During September, the Beechcraft’s AT-6C Wolverine light attack and reconnaissance aircraft completed its first NATO exercise. Held at Namest in the Czech Republic, Ample Strike 15 was a multinational exercise that integrated air and land forces, and was primarily focused on training for more than 100 NATO JTACs (joint terminal air controllers). As well as the Wolverine, fixed-wing assets included Slovenian Pilatus PC-9s, a Learjet and PC-9 target facilities aircraft from Germany, a Slovak L-39, plus Gripens and L-159s from the Czech air force. U.S. Army AH-64 Apaches and Czech Mil Mi-24/35s were also involved.
As part of the exercise the AT-6C flew seven operational missions, during which 35 successful engagements against adversary forces were undertaken. The scenarios included live-firing; helicopter forward and arming refueling points; smoke and kinetic blanks. “This was an important mission for the Beechcraft Wolverine,” said Russ Bartlett, president, Beechcraft Defense Company (Chalet A45). “It was the first participation in a major day/night operational exercise, as well as the first overseas operational demonstration.”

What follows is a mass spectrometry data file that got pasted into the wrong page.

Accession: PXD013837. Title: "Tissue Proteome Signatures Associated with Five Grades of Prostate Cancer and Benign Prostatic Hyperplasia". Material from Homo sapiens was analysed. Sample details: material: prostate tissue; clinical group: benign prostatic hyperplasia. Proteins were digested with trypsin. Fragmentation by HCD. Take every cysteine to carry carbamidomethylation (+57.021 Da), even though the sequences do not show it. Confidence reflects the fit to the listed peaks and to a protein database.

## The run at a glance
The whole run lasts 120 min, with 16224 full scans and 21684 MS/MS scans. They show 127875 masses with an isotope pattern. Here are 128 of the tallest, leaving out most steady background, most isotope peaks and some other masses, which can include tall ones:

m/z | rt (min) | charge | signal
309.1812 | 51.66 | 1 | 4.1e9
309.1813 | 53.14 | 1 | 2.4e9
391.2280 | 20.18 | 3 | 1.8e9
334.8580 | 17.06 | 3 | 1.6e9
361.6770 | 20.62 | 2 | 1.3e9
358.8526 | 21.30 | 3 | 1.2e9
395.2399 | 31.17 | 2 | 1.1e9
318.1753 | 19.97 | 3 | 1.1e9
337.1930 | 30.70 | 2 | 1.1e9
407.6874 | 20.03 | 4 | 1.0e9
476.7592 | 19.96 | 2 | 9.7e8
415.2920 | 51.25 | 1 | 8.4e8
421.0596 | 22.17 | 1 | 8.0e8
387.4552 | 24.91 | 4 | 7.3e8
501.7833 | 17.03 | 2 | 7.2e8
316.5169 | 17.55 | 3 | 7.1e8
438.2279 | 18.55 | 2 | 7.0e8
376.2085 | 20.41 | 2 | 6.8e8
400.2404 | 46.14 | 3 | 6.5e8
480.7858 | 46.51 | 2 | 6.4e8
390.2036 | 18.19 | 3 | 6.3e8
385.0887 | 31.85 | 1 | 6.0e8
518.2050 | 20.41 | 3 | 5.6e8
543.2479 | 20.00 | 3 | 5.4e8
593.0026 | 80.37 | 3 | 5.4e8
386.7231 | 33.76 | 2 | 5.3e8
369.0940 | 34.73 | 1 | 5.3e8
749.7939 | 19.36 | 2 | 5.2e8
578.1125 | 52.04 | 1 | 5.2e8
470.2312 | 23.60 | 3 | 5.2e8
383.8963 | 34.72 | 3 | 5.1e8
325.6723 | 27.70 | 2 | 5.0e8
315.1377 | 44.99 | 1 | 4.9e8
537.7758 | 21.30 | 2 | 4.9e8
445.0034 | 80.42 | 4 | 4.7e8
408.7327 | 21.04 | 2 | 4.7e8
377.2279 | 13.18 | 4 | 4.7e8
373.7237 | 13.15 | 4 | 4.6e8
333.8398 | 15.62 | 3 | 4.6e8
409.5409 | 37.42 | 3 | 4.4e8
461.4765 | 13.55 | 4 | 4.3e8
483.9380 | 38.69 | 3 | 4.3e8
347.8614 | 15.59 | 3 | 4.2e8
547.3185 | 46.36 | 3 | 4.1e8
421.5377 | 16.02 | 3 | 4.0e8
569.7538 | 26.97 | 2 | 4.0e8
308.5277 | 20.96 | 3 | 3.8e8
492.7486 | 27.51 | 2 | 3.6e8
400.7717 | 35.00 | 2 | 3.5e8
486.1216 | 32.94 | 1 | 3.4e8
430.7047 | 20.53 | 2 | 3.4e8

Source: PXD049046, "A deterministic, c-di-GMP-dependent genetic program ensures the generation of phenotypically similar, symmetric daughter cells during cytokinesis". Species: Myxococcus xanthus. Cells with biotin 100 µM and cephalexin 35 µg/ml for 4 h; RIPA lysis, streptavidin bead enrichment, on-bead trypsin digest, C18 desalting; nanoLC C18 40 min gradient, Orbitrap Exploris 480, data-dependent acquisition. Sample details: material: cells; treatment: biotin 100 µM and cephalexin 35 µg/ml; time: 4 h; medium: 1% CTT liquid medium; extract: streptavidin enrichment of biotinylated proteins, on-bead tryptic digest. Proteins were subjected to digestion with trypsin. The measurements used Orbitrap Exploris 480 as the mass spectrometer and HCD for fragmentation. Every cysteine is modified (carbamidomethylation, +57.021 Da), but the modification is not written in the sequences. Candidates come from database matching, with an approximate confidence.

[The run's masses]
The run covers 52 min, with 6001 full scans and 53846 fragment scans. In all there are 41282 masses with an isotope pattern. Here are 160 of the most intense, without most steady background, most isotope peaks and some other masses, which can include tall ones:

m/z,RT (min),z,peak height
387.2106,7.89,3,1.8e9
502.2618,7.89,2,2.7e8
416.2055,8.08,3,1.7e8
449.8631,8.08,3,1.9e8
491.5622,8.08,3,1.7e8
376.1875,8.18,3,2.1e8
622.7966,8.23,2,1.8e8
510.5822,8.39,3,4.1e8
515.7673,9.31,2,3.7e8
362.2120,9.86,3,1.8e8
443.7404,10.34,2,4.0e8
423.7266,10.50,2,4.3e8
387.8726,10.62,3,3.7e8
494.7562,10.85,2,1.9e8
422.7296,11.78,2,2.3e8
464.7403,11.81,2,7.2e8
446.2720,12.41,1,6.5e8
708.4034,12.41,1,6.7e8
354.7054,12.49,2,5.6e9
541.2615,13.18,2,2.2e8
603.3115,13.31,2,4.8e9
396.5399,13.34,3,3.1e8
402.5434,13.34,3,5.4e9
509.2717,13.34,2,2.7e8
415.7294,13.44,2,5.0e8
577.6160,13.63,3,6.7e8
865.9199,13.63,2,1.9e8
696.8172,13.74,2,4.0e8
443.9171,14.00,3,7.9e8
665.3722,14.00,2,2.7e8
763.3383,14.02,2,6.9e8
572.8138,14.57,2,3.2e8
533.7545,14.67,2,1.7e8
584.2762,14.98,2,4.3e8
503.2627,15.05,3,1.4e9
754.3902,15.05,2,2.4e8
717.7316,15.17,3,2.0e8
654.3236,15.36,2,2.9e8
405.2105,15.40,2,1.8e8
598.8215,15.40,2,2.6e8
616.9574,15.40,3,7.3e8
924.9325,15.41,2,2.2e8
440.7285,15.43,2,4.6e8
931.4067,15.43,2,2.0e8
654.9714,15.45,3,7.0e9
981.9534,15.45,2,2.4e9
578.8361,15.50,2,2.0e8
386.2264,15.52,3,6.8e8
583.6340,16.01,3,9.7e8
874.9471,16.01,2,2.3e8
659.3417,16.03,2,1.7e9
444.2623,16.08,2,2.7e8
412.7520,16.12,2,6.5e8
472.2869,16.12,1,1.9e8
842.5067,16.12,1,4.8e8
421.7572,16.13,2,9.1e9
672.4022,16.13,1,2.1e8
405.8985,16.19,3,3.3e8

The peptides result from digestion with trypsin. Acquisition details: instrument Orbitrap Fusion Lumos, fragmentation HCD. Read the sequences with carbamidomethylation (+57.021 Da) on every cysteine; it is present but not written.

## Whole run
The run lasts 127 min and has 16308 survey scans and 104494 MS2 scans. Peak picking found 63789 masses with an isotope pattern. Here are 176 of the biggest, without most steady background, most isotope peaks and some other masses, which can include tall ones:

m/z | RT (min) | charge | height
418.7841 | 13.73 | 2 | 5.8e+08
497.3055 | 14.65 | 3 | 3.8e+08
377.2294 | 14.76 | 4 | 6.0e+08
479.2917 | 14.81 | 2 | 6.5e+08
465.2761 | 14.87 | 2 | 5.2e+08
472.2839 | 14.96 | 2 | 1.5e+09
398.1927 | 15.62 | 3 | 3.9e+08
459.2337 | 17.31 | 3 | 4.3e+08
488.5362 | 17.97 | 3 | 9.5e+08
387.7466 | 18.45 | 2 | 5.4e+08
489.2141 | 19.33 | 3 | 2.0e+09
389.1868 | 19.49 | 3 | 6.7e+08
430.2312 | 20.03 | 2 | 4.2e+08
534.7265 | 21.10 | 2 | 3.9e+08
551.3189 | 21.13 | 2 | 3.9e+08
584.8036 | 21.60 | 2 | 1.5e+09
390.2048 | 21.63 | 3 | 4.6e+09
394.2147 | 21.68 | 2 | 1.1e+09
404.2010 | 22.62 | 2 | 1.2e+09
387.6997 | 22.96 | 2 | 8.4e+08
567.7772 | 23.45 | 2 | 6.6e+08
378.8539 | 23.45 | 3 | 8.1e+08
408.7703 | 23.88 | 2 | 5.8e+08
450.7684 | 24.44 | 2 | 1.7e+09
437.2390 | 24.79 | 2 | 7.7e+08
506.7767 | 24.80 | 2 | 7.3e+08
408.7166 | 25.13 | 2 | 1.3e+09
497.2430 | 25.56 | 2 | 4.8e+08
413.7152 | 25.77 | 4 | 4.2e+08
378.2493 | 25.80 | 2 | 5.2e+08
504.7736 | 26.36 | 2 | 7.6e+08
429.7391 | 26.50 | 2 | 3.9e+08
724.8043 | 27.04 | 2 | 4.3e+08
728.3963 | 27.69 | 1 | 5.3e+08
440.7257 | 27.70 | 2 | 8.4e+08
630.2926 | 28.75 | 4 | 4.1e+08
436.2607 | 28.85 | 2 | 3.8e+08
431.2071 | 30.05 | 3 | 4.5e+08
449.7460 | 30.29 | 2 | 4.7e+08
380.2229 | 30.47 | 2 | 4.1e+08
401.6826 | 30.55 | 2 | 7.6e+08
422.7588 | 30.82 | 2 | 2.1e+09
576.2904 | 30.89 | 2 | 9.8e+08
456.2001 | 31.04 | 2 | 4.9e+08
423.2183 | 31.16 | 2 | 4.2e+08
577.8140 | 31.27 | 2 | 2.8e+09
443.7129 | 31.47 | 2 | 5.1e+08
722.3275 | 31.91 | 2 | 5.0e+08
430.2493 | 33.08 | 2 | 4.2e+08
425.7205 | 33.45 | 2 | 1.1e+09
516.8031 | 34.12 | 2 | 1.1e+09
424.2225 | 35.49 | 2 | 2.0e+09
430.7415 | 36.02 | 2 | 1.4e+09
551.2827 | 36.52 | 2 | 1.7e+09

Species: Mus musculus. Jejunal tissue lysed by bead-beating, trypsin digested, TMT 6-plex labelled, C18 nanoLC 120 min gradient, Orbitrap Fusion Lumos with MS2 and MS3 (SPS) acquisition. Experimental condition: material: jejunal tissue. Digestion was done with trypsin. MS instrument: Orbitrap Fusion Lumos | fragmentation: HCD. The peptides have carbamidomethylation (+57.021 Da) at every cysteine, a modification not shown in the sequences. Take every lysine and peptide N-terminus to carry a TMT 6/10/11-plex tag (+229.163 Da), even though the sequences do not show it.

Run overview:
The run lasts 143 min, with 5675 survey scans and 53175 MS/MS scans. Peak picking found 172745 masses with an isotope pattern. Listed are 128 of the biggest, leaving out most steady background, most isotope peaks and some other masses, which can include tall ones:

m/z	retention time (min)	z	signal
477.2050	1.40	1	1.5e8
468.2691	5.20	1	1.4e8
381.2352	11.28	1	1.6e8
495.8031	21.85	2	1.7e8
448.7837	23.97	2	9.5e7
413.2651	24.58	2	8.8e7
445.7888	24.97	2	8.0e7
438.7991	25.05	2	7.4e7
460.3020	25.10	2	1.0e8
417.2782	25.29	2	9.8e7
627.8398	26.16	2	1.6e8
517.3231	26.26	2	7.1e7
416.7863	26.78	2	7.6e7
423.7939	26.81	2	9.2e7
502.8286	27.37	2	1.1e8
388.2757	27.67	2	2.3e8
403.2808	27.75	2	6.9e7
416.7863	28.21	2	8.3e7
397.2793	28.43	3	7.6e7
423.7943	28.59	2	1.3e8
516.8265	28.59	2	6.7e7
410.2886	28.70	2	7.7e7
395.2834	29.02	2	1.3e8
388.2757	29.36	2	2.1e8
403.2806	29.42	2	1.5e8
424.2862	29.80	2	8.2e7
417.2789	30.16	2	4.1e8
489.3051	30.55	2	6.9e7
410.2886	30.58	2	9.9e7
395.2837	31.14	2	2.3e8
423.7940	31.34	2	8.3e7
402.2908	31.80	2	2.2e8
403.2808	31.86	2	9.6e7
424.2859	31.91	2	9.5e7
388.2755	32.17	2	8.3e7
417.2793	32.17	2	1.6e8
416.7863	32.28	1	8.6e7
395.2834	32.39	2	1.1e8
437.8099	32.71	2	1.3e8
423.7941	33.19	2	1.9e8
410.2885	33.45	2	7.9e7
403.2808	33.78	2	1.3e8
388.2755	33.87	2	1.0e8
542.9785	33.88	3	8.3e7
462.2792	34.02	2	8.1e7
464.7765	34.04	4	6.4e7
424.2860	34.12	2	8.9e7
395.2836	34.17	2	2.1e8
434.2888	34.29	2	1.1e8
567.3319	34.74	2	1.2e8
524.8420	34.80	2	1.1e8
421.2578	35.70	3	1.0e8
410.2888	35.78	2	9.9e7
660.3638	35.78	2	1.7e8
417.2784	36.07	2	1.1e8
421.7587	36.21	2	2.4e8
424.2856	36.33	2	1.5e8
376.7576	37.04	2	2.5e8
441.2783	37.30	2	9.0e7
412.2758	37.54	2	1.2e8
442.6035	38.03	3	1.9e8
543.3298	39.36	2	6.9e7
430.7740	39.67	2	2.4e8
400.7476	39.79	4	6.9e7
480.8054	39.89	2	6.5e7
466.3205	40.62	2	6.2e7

As well as its exercise participation, the AT-6C performed a number of customer demonstration flights while in Europe. It is now on show here at Dubai as part of the Textron static display. The aircraft is a derivative of the T-6 Texan II trainer, but is fully missionized for the light attack and reconnaissance role. Key features are a CMC Esterline Cockpit 4000 avionics suite, Pratt & Whitney PT6A-68D engine, a Lockheed Martin mission system based on that installed in the A-10C, and an L-3 Wescam MX-15Di sensor/designator turret.